Magnificent. The right example for anyone's wishing list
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Old 9th December 2014, 12:53 PM   #85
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yes, this was a unique opportunity for a unique weapon.
from 3 december onwards , I still regret that I did not bid a bit longer on one of the three.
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Old 9th December 2014, 09:39 PM   #86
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Quote:
Originally Posted by cornelistromp
The Armoury of the Princely House of Hohenlohe-Langenburg, removed from Schloss Langenburg
Thomas del mar 3/12 lot 256 iron doppelhaken 1537.
small detail there was a big nail hammered inside the pan?!?
best,
Jasper
Hi Jasper,


Thanks for posting these!


I will have more on them soon.


The nail to the rear end of the pan on the wall gun dated 1537 you are refrerring to actually is the head of a rivet, the pivot for the swiveling pan cover.

The stock of the brass barel dated 1525 was a bad modern reconstruction. The upper flat of all period stocks was on the same level as the top flat of the barrel; only the rear sight was above that level.
Cf. attachment #4 marked for comparison with the shape of the stock on the piece in the author's collection.
So all that really was actually valuable was the barrel.
The wall piece in the author's collection, which came from that same Hohenlohe-Langenburg provenance, still is the only one retaining both its original stock AND ramrod. In the catalog description attached below, Nicholas McCullough refers to "a Bavarian private collection", mentioning this thread as "Trömner 2009" for the numbering on the hook.


Best for tonight,
Michael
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Old 9th December 2014, 10:05 PM   #87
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Atts. #9 and 10 depict the arsenal numbering on the piece in the author's collection.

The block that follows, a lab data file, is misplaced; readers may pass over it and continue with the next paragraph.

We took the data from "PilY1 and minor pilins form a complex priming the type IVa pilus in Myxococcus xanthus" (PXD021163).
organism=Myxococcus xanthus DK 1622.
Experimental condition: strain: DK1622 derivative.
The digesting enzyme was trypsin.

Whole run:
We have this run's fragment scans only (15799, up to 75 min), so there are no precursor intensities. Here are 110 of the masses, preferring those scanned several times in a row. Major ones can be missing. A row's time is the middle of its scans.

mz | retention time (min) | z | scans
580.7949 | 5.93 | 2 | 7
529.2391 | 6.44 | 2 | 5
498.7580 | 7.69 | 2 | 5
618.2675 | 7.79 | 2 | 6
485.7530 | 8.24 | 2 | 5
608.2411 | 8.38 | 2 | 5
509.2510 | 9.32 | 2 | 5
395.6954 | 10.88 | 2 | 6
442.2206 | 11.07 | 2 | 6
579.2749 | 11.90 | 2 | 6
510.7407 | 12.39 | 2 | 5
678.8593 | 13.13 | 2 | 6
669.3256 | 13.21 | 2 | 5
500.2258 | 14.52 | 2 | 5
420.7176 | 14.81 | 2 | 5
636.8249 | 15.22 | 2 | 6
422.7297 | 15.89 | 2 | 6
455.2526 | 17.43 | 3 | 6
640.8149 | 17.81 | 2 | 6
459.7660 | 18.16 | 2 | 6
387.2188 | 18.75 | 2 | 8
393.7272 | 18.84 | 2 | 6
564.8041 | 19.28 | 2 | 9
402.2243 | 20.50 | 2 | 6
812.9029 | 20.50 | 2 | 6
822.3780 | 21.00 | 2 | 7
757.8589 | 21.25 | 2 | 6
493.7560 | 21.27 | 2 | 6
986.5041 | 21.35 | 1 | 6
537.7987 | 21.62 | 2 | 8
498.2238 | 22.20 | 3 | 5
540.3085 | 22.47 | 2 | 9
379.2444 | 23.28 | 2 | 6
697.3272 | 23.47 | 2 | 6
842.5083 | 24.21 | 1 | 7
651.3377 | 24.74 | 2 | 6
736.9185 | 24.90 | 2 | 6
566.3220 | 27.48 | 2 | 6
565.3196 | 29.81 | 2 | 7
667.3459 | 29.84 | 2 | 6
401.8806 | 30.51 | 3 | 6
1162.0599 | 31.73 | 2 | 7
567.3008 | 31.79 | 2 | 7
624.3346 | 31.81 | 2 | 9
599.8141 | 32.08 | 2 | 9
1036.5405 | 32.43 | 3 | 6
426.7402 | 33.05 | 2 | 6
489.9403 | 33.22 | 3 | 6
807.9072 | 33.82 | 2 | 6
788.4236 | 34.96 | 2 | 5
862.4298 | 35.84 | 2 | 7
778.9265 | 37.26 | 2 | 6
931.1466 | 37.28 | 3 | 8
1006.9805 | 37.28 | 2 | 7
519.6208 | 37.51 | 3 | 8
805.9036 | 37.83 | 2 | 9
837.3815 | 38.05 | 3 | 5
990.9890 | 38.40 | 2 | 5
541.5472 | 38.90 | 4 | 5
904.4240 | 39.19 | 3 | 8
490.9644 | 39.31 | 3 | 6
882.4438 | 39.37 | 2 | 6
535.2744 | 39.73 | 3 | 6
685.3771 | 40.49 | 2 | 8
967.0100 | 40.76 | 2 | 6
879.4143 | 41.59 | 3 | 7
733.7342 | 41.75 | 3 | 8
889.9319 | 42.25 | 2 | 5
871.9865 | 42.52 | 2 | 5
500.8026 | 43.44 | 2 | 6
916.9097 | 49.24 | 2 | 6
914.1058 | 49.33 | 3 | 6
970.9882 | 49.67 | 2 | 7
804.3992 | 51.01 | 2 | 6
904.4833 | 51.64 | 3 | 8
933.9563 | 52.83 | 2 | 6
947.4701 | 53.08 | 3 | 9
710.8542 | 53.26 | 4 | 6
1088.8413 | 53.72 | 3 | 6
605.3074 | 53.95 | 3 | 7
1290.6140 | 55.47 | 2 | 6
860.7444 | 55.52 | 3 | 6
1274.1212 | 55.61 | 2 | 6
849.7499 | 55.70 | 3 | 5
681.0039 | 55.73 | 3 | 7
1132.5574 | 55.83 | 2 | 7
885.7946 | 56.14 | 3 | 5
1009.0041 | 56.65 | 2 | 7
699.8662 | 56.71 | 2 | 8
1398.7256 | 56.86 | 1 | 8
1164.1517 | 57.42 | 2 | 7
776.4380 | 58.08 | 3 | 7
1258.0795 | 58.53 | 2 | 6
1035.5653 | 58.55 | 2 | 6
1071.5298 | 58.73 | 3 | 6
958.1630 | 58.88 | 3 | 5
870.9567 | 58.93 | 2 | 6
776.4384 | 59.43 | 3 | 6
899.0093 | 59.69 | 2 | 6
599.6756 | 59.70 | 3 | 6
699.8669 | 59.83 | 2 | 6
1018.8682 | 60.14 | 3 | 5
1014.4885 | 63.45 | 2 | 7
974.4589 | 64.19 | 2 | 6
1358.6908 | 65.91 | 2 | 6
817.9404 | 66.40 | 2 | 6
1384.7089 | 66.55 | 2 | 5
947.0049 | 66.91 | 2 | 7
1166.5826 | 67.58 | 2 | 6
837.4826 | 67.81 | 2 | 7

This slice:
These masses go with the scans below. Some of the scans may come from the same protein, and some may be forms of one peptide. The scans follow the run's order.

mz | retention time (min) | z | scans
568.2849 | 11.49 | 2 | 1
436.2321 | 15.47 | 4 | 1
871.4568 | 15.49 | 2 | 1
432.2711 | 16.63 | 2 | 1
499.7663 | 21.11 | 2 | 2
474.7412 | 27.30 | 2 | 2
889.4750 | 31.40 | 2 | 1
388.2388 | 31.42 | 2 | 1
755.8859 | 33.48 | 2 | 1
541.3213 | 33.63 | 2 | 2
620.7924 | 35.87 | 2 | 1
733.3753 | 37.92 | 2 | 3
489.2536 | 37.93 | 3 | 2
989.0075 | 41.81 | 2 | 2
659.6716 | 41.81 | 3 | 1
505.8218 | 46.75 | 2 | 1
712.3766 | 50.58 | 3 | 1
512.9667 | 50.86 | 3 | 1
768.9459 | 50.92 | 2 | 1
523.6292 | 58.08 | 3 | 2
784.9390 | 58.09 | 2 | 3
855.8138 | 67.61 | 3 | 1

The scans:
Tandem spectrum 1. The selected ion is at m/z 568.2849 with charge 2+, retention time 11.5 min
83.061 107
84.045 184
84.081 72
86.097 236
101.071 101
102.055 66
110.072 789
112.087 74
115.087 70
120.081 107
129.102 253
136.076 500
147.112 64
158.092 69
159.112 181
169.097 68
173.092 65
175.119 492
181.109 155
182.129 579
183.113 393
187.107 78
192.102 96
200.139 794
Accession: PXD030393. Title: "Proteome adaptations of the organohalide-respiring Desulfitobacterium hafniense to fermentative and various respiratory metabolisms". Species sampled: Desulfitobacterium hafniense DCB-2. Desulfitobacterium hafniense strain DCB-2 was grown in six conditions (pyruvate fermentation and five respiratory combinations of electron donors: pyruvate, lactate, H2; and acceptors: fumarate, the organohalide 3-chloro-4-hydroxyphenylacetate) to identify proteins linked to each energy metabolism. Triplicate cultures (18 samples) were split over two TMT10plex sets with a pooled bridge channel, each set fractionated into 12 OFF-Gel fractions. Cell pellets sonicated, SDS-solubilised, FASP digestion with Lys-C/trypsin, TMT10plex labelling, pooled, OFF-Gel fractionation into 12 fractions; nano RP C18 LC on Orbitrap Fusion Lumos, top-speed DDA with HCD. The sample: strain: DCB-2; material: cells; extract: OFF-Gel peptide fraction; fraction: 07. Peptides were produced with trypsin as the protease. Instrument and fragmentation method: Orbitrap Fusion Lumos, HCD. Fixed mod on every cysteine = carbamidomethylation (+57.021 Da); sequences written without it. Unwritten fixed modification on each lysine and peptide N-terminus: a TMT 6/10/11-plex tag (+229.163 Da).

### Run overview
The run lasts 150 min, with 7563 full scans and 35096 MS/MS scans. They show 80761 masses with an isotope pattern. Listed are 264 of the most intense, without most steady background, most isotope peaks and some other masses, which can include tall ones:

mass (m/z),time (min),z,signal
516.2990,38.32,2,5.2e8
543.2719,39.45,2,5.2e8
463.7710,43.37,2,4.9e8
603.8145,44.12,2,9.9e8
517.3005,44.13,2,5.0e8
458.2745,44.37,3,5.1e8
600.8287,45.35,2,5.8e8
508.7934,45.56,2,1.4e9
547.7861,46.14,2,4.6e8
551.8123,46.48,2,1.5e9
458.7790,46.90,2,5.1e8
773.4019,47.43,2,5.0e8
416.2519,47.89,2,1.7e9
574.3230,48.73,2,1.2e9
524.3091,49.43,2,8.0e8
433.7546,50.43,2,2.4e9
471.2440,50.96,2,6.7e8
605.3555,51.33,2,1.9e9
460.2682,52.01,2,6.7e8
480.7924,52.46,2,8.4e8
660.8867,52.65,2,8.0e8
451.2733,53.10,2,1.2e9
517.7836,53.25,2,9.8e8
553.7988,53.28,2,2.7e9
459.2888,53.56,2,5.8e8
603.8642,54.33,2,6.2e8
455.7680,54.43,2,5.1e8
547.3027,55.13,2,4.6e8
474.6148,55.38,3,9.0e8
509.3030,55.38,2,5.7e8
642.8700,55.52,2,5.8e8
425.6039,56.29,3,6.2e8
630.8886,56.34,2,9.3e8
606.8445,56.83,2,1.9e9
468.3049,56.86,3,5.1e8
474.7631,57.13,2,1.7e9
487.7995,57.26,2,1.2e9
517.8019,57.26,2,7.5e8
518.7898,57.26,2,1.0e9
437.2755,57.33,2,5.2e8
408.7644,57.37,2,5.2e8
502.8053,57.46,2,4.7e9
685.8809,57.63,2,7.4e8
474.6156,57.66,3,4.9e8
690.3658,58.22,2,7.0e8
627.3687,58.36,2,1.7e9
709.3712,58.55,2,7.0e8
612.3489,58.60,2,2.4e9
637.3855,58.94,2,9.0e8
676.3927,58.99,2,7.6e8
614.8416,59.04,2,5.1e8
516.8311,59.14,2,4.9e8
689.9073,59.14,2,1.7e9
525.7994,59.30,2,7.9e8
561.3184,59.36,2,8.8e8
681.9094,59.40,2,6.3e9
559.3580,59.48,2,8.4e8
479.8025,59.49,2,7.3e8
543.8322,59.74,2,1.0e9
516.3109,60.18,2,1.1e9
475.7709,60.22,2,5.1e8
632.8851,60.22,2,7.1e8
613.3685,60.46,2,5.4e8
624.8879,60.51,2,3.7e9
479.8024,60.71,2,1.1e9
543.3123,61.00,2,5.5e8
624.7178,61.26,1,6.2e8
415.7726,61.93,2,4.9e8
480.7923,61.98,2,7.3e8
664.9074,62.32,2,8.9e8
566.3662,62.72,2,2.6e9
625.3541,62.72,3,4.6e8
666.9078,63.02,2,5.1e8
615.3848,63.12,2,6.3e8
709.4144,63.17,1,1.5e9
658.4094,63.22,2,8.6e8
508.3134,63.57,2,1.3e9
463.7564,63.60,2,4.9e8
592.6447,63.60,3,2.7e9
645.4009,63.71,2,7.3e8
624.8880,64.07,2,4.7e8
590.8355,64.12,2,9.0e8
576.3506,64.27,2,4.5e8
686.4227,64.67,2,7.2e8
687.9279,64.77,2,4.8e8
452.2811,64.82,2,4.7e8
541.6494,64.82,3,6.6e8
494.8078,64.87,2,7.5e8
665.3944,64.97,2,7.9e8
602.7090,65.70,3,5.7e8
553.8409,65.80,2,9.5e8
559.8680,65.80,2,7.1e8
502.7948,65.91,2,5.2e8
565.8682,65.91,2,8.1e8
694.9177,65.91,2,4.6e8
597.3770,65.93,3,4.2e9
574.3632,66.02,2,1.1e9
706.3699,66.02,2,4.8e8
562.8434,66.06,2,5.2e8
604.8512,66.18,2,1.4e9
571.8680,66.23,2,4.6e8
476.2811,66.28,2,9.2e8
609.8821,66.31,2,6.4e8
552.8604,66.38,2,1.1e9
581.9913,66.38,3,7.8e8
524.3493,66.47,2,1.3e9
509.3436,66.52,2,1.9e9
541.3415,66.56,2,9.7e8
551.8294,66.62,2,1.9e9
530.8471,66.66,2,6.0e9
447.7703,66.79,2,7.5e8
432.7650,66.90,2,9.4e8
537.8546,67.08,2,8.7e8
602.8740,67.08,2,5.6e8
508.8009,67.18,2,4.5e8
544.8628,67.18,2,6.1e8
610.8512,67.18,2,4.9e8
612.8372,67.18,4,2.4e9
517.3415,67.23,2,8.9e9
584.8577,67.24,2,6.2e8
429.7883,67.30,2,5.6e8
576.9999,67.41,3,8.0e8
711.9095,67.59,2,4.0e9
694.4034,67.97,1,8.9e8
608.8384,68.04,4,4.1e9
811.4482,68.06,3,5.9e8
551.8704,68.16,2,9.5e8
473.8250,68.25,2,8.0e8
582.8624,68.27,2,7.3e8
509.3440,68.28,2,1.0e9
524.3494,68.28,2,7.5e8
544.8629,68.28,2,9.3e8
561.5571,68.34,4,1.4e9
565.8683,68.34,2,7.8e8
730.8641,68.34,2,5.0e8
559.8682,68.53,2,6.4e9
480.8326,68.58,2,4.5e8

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Old 9th December 2014, 10:16 PM   #88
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The remaining details, and author's photos in the Hohenlohe Castle from 2000.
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Old 9th December 2014, 10:23 PM   #89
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Another contemporary brass barreled Doppelhaken, Nuremberg, still in the Hohenlohe Collection, retaining its original though damaged oaken stock.
Please note that the upper line of the butt stock is exactly on the same level as the top flat of the barrel.
Author's photos.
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Old 9th December 2014, 10:57 PM   #90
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The Nuremberg Doppelhaken dated 1537, when still in the long exhibition hall of Hohenlohe Castle.
Contrary to the the opinion uttered in Thomas Del Mar's catalog description, the author is convinced that the stock was the original.

The barrelsmith's mark struck three time in the Gothic tradition was identified and termed by the author as that of the Nuremberg worksphop of the "Meister mit den gekreuzten Pfeilen" (Master of the Crossed Arrows).
It belonged to an obviously very prolific workshop which is known to have concentrated on the manufacture of cranequins for crossbows from at least the 1520's.
In 40 years of research, the author has documemted 16 cranequins in museums, private collections, at dealers and auction houses, the earliest of them ca. 1520-25; the earliest dated cranequin struck with this mark, 1532, formerly was in the author's collection and is now in a Bavarian private collection, together with other cranequins from the same workshop, dated 1540 and 1545 respectively.

From ca. the mid-1530's, that workshop seems to also have manufactured wrought iron barrels.
The barrel of another, almost identical wall gun still preserved at Schloss Hohenlohe bears the same mark and identical date 1537 - please see atts. to follower post.


Author's photos.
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Last edited by Matchlock : 10th December 2014 at 01:23 PM.